3. Invest in new innovations and ideas.
There’s a reason the television show, Shark Tank, is so popular. People love to hear about new ideas and innovations, and investors love to take stake in the next amazing thing. A great way to bring this energy to your community is to hold a pitch competition.
Take, for example, the University of Akron’s Experiential Learning Center (EXL) and their Be the Change 10K! pitch competition. The competition is open to students from all disciplines and all education levels. Sponsored by the Akron Leadership Foundation, students' ideas can be intended for a non-profit or for-profit business, but overall, they must give back to the community in some way. The winner of the pitch competition gets $10,000 in funding, as well as mentorship from experienced business owners and faculty.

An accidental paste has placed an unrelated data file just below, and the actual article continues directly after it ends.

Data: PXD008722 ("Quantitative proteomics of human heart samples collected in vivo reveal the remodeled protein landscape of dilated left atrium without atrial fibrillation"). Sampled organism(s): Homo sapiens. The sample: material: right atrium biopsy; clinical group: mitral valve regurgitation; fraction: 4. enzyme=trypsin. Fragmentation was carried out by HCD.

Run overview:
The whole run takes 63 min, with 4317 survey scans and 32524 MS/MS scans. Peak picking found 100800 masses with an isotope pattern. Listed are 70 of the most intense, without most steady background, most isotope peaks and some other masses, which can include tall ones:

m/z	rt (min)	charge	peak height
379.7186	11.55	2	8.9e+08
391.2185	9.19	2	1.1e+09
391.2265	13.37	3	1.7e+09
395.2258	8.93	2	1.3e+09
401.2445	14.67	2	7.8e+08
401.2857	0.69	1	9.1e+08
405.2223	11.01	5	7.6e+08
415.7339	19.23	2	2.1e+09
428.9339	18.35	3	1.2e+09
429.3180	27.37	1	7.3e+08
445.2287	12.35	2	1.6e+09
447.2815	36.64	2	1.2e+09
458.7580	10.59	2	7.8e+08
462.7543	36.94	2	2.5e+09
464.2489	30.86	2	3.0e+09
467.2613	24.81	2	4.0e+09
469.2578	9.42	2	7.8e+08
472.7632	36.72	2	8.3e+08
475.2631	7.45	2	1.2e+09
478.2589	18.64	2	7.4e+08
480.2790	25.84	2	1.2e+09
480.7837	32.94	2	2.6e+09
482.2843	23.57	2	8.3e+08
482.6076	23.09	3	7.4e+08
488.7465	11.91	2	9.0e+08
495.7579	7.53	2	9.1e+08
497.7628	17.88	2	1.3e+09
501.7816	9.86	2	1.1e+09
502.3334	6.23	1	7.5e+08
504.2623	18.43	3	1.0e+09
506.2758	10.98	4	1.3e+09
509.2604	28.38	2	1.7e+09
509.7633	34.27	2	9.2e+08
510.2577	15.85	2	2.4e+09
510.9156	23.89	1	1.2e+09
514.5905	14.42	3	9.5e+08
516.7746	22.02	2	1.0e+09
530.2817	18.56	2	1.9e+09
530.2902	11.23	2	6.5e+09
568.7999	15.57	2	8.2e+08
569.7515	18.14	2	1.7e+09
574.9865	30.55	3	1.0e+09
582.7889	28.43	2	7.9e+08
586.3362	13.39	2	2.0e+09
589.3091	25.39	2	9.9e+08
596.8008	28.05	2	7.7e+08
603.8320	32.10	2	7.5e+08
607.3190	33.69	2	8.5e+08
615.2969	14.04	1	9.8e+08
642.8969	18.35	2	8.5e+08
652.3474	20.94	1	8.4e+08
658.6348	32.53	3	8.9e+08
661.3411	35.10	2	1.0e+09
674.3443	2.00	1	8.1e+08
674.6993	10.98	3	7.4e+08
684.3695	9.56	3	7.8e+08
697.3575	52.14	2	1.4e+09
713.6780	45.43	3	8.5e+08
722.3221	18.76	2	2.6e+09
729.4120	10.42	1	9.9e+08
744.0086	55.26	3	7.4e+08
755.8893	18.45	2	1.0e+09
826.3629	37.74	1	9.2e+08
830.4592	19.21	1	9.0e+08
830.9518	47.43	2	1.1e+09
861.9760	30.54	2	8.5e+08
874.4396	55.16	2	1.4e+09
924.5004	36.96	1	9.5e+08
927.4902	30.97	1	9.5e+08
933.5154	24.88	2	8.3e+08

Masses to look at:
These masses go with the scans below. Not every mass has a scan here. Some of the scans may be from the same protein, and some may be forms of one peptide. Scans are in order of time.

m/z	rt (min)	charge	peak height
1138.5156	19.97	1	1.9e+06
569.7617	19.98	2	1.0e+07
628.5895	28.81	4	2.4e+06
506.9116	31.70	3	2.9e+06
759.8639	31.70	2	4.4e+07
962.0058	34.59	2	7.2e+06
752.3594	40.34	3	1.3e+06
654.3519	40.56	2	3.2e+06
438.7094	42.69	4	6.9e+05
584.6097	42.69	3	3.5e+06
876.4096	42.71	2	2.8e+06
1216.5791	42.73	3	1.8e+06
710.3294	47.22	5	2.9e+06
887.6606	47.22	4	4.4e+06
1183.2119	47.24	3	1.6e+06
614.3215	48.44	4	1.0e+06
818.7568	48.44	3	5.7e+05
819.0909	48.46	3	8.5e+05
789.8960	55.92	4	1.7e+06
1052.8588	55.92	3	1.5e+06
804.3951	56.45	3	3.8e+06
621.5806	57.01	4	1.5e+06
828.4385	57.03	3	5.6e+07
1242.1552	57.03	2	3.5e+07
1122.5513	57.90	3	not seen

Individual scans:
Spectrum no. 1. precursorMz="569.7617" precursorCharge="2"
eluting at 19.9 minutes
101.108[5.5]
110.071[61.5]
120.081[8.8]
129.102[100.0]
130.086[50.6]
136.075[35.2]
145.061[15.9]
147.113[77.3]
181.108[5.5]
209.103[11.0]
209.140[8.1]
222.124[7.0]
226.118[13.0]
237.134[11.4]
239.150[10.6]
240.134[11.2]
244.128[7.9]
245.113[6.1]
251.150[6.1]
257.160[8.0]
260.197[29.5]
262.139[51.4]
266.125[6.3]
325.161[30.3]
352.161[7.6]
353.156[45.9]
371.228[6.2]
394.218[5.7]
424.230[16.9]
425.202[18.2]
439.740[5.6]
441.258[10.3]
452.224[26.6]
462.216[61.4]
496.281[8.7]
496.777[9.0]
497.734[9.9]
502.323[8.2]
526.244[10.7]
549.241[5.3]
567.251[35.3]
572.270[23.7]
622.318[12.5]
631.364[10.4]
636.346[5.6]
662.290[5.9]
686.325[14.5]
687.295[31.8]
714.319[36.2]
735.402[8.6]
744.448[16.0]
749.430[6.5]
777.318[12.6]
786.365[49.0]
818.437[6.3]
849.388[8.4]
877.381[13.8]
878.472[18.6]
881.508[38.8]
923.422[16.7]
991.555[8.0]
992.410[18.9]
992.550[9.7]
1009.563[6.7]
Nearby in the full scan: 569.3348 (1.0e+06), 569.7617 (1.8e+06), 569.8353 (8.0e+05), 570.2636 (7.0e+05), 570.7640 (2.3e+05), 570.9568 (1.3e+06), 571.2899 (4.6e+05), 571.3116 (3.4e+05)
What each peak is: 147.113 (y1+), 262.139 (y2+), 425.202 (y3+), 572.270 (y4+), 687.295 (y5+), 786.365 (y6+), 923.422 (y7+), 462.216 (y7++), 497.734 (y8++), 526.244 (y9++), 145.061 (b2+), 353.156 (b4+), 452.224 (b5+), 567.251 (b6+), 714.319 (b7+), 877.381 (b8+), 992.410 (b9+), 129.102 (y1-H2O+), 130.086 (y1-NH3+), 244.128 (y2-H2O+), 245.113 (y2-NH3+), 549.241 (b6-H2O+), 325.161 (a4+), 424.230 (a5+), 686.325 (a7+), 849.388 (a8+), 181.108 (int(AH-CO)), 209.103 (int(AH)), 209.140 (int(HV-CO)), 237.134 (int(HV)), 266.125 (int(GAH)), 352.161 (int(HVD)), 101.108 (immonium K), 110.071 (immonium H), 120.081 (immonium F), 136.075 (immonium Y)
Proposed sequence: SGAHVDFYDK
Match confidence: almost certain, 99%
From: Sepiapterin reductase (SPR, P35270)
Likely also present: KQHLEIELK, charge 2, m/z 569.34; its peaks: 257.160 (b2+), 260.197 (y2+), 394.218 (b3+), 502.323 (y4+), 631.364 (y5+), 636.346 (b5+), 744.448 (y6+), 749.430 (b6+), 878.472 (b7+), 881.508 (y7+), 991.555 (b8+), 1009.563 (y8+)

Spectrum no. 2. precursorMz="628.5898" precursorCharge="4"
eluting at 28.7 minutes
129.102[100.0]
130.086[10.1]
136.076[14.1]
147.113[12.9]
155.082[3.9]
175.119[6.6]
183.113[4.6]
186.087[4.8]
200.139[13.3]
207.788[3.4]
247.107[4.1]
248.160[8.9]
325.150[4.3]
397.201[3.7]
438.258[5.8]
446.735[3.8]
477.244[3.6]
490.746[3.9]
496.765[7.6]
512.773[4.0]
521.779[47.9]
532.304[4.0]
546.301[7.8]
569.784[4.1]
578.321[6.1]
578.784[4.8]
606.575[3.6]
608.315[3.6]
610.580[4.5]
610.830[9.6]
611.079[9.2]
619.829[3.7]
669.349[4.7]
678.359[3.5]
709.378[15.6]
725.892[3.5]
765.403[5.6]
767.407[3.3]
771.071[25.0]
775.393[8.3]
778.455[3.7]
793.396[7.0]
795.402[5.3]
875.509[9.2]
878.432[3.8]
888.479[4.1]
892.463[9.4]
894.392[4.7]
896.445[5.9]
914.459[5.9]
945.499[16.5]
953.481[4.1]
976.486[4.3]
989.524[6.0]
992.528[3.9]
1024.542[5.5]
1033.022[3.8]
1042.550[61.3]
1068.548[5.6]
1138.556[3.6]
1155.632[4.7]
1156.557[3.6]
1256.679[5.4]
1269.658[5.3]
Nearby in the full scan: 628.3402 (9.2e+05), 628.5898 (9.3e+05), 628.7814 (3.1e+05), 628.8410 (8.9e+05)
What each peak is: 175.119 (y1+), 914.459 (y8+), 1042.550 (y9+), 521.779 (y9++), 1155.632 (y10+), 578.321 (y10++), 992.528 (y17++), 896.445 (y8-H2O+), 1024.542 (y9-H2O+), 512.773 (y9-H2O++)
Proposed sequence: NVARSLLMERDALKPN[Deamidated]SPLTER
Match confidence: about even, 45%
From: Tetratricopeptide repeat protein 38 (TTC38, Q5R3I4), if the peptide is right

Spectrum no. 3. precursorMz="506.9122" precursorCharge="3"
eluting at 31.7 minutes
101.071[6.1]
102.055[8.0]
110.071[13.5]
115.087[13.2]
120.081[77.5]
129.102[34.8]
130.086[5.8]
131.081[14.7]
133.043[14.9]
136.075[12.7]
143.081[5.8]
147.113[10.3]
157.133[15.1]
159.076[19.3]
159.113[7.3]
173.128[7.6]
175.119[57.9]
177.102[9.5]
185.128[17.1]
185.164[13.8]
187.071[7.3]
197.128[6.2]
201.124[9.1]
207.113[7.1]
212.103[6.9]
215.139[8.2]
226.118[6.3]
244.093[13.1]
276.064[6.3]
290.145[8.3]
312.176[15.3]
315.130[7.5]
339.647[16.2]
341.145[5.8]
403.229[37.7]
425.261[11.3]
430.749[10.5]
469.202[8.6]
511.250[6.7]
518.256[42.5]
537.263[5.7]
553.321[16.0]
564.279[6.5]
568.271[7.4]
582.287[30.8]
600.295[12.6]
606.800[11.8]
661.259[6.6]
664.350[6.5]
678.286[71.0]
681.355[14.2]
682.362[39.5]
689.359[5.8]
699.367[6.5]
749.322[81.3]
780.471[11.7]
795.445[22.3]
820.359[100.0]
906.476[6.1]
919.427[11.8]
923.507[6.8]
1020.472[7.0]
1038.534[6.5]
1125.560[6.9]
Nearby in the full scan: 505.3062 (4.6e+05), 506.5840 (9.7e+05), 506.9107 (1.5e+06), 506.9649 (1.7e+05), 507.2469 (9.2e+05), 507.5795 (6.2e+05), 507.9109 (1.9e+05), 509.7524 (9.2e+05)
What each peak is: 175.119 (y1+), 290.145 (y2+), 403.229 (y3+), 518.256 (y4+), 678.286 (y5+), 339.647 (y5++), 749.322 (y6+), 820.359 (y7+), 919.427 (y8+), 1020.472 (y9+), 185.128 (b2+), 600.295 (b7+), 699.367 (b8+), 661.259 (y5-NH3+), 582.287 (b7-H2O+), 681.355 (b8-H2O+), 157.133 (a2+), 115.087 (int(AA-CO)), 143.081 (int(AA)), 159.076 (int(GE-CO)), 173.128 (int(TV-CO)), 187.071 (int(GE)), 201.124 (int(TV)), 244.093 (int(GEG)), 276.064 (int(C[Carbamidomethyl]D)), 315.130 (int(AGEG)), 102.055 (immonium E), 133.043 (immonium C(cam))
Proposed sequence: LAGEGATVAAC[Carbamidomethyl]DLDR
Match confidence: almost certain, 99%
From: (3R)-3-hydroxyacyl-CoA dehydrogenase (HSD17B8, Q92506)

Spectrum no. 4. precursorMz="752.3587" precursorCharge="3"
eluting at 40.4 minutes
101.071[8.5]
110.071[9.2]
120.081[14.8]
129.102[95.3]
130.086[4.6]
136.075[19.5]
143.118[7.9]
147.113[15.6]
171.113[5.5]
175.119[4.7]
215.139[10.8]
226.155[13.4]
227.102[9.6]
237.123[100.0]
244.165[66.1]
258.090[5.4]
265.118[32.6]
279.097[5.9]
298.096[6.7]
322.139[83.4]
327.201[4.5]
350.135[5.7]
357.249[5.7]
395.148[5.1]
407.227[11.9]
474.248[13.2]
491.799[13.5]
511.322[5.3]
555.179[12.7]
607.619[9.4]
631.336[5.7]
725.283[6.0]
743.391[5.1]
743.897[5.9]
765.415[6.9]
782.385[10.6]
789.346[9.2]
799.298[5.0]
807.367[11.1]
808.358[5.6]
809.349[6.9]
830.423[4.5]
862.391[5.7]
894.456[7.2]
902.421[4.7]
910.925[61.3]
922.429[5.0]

This idea isn’t strictly reserved for colleges and universities. It could easily be transferred into a community competition, and judged by local officials, board members, and other business leaders in the community. It allows for up-and-coming entrepreneurs to have a public platform, to gain experience, and to lay a solid foundation and business plan for their start-up so that, even if they don’t win, they can still move forward with their vision. And if other investors are present or are on the judging panel, they could privately invest in other small businesses and projects they deem important. Not to mention, a $10k prize pool is much less than the capital it would take to entice a large corporation to set up shop in town — and can make a much more lasting impact.